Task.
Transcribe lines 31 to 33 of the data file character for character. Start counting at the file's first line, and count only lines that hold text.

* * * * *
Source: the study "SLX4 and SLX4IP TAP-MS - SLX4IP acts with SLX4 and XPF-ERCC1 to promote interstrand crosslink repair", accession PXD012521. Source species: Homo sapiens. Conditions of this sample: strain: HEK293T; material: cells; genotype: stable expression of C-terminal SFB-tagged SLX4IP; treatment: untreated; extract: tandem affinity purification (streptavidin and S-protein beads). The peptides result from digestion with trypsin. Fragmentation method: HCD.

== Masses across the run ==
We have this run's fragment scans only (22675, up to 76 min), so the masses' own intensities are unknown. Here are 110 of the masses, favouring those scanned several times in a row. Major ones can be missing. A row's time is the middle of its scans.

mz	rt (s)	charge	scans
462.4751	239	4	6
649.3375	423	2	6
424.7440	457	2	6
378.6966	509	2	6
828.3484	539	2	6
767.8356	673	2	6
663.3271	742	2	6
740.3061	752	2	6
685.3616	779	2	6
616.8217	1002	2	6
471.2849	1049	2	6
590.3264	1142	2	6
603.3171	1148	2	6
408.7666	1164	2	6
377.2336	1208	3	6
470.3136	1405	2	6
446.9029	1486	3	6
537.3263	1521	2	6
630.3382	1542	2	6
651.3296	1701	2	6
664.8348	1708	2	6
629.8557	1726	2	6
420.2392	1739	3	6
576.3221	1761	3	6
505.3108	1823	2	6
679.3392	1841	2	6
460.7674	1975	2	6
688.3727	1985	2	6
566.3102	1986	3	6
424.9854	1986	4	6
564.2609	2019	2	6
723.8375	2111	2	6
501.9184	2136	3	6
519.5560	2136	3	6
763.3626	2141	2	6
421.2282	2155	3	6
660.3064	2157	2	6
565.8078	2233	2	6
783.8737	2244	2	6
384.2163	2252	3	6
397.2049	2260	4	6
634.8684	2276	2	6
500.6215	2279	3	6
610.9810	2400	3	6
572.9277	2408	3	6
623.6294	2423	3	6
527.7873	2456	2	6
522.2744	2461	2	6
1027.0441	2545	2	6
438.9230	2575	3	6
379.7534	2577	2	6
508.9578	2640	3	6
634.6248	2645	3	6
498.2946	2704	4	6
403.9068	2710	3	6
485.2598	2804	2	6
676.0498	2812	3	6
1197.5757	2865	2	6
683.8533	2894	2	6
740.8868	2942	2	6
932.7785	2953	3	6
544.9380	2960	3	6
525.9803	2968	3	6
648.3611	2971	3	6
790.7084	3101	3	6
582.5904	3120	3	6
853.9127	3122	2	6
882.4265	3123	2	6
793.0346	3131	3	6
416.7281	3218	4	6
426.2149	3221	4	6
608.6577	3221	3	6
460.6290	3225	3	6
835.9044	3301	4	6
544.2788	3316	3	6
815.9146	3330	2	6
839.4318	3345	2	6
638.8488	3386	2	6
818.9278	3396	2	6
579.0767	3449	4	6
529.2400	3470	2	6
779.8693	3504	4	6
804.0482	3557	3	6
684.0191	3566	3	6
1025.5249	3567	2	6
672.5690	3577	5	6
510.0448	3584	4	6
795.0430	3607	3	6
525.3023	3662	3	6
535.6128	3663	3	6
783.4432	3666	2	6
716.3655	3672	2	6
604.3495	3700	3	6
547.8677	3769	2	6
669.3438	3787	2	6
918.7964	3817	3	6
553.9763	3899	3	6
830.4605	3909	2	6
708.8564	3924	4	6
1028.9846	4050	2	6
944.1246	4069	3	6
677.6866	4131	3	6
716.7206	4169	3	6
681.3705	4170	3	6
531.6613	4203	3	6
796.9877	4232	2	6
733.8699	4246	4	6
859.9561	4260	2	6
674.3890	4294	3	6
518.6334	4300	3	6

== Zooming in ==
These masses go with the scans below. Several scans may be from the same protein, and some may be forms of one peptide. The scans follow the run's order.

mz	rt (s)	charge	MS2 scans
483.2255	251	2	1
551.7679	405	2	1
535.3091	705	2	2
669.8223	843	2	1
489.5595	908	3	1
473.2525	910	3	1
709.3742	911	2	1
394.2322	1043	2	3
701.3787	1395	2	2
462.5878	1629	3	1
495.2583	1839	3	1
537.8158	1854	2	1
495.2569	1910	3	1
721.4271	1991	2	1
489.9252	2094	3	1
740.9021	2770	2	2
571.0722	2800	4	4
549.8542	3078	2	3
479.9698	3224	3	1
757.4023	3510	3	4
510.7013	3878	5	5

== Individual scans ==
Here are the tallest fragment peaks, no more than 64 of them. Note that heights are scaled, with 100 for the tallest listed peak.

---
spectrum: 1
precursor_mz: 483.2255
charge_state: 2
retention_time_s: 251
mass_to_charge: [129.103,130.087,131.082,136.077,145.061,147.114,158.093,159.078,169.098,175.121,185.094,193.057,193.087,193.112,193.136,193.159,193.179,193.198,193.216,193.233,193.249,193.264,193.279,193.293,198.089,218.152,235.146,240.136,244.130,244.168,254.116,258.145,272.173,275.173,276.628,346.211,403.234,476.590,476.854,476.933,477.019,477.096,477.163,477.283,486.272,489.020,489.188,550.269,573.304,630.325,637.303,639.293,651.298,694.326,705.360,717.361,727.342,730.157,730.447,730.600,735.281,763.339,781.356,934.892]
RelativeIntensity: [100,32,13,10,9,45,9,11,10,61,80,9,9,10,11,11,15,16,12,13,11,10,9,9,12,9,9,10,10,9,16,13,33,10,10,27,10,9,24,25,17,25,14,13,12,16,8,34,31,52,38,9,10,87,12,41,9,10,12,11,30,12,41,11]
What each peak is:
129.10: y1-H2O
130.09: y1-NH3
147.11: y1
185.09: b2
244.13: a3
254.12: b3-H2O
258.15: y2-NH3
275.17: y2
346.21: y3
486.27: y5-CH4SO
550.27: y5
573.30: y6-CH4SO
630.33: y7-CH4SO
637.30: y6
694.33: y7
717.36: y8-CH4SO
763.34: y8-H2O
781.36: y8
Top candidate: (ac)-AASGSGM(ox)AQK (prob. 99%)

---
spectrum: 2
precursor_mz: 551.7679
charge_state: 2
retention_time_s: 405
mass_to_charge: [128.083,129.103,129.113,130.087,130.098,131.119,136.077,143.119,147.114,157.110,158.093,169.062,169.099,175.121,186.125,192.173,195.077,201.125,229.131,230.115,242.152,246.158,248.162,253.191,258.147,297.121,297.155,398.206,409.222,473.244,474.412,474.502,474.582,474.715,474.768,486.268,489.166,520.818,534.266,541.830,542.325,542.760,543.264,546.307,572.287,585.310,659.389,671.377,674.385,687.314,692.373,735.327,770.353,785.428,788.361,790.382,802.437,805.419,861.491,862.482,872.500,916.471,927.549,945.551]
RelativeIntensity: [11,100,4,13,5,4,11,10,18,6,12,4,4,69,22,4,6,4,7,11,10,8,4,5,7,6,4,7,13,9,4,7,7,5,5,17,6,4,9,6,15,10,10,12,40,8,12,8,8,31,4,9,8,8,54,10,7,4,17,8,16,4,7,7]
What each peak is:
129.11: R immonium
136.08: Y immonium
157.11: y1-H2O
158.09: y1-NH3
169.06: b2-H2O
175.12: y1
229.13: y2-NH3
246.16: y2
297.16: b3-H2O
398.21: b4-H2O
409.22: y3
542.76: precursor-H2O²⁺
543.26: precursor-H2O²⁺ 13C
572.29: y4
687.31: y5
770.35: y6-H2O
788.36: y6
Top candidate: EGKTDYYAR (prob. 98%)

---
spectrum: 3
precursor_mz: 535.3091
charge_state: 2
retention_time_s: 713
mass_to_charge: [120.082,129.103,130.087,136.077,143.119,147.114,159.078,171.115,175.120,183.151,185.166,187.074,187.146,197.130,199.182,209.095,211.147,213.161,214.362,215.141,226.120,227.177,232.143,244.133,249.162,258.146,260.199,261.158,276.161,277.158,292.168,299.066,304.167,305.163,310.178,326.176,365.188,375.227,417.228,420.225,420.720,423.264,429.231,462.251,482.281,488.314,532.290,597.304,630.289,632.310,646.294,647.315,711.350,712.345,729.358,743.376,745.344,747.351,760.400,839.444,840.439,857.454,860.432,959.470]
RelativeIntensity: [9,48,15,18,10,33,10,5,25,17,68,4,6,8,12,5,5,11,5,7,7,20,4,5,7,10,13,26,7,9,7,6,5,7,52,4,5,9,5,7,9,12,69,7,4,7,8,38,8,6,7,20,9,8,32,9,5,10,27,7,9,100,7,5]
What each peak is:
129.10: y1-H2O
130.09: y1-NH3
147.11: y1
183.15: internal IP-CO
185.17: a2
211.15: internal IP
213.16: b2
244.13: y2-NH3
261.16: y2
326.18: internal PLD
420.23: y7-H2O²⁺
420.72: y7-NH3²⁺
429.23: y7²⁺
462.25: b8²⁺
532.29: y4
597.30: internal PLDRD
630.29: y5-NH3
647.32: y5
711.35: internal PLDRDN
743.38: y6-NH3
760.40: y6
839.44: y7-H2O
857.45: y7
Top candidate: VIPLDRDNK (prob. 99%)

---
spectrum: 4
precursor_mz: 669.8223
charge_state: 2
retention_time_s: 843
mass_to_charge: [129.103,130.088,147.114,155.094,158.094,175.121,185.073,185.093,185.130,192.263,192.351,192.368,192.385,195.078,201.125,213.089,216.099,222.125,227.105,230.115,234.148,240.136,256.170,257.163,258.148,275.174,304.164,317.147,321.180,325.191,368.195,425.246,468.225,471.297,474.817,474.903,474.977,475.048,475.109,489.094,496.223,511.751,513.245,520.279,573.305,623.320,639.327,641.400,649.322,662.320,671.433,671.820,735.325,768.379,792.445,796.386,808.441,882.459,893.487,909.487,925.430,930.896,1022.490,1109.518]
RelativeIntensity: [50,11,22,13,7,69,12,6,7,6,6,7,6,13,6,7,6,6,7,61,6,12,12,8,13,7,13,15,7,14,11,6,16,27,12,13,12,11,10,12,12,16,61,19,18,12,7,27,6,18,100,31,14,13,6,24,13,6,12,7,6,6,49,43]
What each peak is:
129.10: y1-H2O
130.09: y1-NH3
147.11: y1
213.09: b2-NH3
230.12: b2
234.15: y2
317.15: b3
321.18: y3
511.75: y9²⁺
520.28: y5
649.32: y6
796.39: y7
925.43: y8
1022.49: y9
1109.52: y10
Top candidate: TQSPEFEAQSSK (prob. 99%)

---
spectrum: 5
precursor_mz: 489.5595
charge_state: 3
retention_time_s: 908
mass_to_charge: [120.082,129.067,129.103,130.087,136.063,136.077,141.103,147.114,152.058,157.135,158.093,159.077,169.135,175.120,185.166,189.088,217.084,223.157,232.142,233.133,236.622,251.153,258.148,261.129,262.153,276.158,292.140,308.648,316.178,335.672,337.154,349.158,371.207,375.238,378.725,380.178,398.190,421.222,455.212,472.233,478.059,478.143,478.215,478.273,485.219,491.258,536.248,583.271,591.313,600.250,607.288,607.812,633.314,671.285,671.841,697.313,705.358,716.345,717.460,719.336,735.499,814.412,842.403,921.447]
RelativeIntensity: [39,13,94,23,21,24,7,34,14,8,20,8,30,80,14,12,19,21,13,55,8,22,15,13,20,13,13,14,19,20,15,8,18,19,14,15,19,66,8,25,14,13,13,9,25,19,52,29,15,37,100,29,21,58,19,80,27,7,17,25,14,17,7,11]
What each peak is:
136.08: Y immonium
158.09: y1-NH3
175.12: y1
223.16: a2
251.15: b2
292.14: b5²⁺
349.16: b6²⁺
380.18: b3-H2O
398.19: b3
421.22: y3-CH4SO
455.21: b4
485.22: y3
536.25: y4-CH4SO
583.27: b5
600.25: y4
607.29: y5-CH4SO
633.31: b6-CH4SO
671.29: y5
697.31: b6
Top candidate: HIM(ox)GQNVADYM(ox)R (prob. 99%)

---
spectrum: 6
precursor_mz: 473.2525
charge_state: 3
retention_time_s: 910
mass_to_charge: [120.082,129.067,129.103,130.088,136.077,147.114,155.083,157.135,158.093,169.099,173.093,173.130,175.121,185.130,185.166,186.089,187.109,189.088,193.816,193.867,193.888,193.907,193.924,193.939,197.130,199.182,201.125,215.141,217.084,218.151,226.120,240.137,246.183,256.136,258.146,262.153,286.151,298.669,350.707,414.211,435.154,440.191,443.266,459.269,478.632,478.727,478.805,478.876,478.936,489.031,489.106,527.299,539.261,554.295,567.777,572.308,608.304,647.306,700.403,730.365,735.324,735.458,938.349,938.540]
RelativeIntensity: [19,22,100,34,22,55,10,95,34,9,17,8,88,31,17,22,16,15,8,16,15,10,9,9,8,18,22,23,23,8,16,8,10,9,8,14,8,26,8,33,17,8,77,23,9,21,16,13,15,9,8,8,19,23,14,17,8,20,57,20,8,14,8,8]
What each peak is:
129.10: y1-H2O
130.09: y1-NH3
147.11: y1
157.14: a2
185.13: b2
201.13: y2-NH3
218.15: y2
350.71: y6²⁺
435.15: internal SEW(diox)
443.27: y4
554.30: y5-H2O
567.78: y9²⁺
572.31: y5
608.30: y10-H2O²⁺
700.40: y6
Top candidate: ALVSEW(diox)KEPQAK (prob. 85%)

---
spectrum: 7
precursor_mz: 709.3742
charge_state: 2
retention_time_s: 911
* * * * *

460.7674	1975	2	6
688.3727	1985	2	6
566.3102	1986	3	6